He took lusty cuts in tee-ball with the other kids, and there was even a one-day dalliance with the golf team in high school. But Nic Long understood early on that he belonged on a bicycle.
Because there was only room on the seat for him.
“I loved the individuality of it,” he said. “You go out there with your family on a race weekend, but you get to the gate and you’re all by yourself. You can train by yourself and be yourself and express yourself the way you like to. You don’t have to worry about making other people happy.
“It was just realizing that and being able to express myself through my sport, rather than as part of a team that won a championship.”
But a podium is a pretty good place to express yourself, too.
In that respect, it’s been a swift start to the 2015 BMX season for the 25-year-old rider from Lakeside, California. He won a third USA Cycling Elite BMX National Championship in March in Rock Hill, South Carolina, and was second to fellow Olympian Connor Fields closer to home at the USA BMX Seaside Nationals in Ventura, California. In between, he picked up where he left off at last year’s UCI BMX Supercross series with a third at the first world cup event of 2015 in Manchester, England.
|Nic Long poses for a portrait during the NBC/USOC photo shoot on Nov. 18, 2011 in West Hollywood, Calif.
On top of this success, Long’s newly formed company, Idol Hand Gloves, is taking pre-sales on the first 2,000 pairs he just ordered from a manufacturer.
This latent entrepreneurial side is something of a concession, the free-spirited Long acknowledged, to “the lingering thought of athletes like us” regarding life after racing. But in virtually every other respect, he remains resolutely live-in-the-moment, even with an Olympic year around the corner. Each race on his calendar — from upcoming USA BMX Pro Series stops at Nashville and Salt Lake City, to the Pan American Games and world championships in July — is important in its own right and not just as a building block to the Rio de Janeiro Olympic Games in 2016.
But that’s obviously important, too.
Long made his first Olympic team in 2012 as the coaches’ pick for the third spot, a process he’d “really would like to avoid this time.” That would mean taking one of the two automatic berths, the first based on season points and the second on a one-day trials event.
“I don’t see it getting any easier,” Long said. “We’ve got a deeper talent pool now, and we were all pretty young the last time.”
If he does reach Rio, it’s likely he’ll bring a different approach.
“Making the team (in 2012) was a goal,” said Long, who didn’t make the final in London, “but I didn’t really have expectations once I made it, and that hindered me. I had some injuries (including a ruptured disc) that played a part, but looking back I got to that point and I was satisfied with that. I think I have more drive to get there this time and redeem myself — not ‘clear my name’ but just do better.”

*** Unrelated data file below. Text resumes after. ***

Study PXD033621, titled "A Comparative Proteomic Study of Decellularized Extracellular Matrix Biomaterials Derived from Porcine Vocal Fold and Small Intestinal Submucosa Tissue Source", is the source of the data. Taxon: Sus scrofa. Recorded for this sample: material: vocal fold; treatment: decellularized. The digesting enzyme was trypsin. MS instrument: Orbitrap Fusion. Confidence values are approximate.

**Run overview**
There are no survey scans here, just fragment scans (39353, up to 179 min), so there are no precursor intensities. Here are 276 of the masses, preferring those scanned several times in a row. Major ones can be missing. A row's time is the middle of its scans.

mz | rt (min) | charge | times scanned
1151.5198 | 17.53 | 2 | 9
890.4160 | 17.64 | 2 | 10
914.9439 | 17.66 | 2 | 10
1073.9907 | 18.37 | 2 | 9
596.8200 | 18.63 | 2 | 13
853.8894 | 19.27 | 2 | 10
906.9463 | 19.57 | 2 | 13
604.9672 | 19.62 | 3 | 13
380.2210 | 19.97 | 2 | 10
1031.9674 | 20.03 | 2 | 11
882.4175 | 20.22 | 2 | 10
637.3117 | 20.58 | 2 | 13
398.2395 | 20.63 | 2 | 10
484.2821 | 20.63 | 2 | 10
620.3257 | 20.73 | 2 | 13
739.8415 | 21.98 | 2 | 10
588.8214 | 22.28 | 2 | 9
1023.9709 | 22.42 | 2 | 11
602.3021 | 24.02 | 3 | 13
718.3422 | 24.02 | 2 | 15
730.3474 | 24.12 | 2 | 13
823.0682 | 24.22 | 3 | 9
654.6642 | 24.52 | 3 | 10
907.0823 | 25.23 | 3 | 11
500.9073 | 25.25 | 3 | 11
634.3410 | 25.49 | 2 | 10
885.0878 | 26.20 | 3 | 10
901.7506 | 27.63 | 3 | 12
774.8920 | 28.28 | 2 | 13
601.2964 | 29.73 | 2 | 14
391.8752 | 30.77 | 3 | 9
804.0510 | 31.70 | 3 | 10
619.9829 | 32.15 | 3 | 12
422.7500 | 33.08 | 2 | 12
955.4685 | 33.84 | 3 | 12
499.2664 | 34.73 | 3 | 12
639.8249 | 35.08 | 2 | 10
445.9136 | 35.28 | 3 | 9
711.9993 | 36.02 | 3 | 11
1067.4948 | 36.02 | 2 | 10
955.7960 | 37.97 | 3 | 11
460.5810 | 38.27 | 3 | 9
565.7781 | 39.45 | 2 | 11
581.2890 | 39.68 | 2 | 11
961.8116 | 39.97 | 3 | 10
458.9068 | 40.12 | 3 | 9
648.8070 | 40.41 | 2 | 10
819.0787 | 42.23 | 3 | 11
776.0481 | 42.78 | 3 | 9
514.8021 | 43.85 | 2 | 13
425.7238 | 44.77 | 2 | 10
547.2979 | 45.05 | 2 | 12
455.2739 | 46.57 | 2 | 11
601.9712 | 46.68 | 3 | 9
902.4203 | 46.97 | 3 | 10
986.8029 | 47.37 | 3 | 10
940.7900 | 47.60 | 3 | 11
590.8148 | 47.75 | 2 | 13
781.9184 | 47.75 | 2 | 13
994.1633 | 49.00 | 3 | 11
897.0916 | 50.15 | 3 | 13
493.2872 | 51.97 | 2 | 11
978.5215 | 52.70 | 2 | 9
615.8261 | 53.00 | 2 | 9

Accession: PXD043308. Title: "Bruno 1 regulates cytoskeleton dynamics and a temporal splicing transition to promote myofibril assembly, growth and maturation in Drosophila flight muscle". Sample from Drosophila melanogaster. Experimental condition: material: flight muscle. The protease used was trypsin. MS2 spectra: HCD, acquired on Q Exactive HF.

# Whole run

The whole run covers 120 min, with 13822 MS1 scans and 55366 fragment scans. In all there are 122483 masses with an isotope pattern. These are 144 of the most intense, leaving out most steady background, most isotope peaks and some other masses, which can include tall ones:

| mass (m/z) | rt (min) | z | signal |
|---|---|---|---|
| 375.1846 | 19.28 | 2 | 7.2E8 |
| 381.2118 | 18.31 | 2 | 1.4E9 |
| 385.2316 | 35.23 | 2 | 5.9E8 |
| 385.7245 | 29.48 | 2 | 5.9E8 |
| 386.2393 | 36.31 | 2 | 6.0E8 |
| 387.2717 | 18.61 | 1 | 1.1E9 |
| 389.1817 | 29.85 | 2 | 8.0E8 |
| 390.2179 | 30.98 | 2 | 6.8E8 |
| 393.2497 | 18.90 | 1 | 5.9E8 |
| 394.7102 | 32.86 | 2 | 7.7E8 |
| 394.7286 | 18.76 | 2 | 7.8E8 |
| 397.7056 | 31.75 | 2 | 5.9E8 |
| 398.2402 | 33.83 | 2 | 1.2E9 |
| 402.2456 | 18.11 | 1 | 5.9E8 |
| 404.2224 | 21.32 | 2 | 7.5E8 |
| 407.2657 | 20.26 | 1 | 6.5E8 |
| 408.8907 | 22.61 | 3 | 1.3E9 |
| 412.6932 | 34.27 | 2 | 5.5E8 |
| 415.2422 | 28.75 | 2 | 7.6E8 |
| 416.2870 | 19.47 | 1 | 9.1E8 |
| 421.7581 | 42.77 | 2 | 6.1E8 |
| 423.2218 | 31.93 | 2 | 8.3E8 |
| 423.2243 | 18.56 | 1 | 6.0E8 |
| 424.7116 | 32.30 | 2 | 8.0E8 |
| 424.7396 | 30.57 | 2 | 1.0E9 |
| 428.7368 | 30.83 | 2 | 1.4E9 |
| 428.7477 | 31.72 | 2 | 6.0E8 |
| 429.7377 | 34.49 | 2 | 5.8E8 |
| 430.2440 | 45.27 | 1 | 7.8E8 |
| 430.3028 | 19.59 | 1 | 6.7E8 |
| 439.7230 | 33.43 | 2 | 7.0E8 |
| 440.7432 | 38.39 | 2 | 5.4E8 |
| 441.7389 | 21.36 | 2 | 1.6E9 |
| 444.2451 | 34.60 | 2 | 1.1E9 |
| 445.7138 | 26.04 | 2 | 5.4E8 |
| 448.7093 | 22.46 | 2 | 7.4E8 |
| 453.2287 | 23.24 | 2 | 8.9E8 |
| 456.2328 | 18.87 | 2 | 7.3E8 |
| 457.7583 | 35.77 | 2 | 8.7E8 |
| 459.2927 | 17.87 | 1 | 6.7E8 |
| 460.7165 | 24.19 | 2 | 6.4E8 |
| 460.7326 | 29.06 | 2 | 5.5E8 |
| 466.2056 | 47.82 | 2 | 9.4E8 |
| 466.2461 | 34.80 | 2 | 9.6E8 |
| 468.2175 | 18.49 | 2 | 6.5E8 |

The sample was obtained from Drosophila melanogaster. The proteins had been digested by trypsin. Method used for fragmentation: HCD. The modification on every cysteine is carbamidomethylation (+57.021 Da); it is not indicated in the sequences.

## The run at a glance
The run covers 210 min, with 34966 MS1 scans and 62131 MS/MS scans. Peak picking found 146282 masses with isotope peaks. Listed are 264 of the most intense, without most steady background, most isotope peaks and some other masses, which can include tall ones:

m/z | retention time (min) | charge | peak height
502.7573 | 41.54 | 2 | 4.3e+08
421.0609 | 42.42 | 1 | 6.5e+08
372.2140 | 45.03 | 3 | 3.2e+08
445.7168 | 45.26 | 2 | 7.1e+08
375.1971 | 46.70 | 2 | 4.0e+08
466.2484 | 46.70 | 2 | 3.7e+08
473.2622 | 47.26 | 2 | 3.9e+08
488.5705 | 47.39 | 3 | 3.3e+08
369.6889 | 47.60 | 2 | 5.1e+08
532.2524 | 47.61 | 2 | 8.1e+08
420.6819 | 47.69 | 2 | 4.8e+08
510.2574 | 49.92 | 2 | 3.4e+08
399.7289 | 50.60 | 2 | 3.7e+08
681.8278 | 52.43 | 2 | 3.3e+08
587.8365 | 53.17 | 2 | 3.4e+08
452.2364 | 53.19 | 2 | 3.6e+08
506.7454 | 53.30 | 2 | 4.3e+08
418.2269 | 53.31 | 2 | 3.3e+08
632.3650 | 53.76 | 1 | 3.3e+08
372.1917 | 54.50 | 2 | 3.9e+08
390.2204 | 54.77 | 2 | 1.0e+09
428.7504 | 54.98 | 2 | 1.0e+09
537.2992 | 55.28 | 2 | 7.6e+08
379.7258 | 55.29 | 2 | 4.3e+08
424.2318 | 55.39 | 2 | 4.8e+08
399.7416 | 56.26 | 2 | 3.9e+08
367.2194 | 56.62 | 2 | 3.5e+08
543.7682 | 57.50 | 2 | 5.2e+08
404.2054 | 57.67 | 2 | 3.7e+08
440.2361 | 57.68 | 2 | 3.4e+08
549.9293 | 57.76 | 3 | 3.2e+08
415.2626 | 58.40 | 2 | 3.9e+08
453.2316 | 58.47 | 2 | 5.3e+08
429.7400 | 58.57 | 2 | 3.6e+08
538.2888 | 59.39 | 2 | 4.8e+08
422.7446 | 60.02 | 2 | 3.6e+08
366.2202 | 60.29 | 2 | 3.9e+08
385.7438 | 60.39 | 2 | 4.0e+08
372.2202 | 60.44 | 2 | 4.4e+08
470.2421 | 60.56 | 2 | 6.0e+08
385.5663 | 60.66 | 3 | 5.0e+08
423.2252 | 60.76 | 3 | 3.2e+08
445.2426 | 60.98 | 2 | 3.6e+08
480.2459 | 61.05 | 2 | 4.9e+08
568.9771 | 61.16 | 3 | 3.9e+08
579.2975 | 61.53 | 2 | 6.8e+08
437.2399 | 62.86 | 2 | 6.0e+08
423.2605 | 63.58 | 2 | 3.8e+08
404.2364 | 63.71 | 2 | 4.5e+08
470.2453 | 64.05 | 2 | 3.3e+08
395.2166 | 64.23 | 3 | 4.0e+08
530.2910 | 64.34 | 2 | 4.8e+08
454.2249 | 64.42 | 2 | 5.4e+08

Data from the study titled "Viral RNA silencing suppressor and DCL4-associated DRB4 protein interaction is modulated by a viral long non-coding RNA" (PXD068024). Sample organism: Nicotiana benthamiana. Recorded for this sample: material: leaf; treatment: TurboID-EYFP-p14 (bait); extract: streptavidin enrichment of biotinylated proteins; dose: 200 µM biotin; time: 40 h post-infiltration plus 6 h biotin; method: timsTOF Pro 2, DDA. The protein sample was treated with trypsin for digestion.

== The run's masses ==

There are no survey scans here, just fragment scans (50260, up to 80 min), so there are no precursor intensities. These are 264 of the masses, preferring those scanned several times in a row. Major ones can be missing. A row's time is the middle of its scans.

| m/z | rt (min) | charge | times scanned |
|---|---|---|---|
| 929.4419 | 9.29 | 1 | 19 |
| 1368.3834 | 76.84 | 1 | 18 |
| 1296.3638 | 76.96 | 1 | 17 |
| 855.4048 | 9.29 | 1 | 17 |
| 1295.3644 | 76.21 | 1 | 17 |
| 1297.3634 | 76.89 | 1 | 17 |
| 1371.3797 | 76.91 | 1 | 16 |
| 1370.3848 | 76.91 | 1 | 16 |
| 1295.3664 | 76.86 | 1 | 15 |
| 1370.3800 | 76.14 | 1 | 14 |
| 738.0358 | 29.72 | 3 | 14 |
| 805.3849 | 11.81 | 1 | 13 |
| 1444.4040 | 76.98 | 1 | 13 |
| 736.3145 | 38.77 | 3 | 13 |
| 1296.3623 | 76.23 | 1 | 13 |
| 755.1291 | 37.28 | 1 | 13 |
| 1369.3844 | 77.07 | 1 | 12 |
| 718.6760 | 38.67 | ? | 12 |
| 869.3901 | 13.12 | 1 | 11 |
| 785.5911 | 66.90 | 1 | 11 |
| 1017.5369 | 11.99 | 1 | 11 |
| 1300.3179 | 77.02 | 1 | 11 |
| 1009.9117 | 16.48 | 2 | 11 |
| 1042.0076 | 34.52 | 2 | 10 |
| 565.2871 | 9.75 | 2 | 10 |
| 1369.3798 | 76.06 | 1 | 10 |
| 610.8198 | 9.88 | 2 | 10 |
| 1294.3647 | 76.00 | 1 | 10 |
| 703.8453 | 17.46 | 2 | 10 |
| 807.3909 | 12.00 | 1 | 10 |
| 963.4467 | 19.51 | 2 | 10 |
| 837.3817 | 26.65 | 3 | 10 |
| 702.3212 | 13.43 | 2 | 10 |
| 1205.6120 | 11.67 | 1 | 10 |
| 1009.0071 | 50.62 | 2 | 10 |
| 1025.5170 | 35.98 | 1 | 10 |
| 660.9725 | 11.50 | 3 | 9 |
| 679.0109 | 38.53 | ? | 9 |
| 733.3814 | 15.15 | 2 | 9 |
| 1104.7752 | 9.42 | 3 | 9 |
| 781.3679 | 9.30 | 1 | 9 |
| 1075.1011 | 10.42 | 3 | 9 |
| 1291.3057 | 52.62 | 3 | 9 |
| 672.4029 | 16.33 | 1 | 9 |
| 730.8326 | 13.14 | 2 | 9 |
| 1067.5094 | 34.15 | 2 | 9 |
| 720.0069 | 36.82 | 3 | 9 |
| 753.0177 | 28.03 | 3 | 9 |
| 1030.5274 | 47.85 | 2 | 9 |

It’s when he can shed the notion of “just settling” that Long is at his best, as in 2010 when he upset Olympic gold medalist Maris Strombergs en route to his first world cup win.
“Sometimes I think, ‘Hey, I made the main, that’s good enough for me,’” Long said. “I need to change that to win races and make podiums.”
If the addition of sports like BMX and snowboarding into the Olympic program over the past decade or two was a calculated move to allow the Games to reach a hipper audience — “I don’t think the Olympics was something they could relate to before,” Long said — it’s also upped the stakes for competitors in those disciplines. Long sees a younger, hungrier rider emerging with a more professional bent. His international experience provides a helpful edge, but only if he “keeps a young mindset.”
“You just have to do the work that suits you,” Long said. “I have a real simple approach to training: I just ride a lot. It’s not a lot of gym work, but it’s a lot of racing. A lot of guys might race only the world cups and two or three smaller races, while I’ll do 15-18 races in the U.S.
“It’s always what’s worked for me. I don’t know if it’s mental thing or a ritual thing, but I’m not trying to reinvent the wheel.”
But Long has always done it his way — from his break with traditional sports at an early age to the tattoos that began to take over his body at age 18. He has long been BMX’s illustrated man, covered neck-to-toe with zombies and skeletons, angels and Biblical scenes, and assorted quotations. All the ink has likely cost him some sponsors and marketing opportunities over the years — but like the bumps and turns of his chosen sport, it’s also spawned his newest venture. The Idol Hands brand is body art on a glove.
“I get a lot of love and hate from the tattoos,” Long admitted. “People will say, ‘Why don’t you look more professional?’ A lot appreciate them, too. It’s always kind of 50-50. But the individuality of the sport is something I’ve always cherished, and something I live.”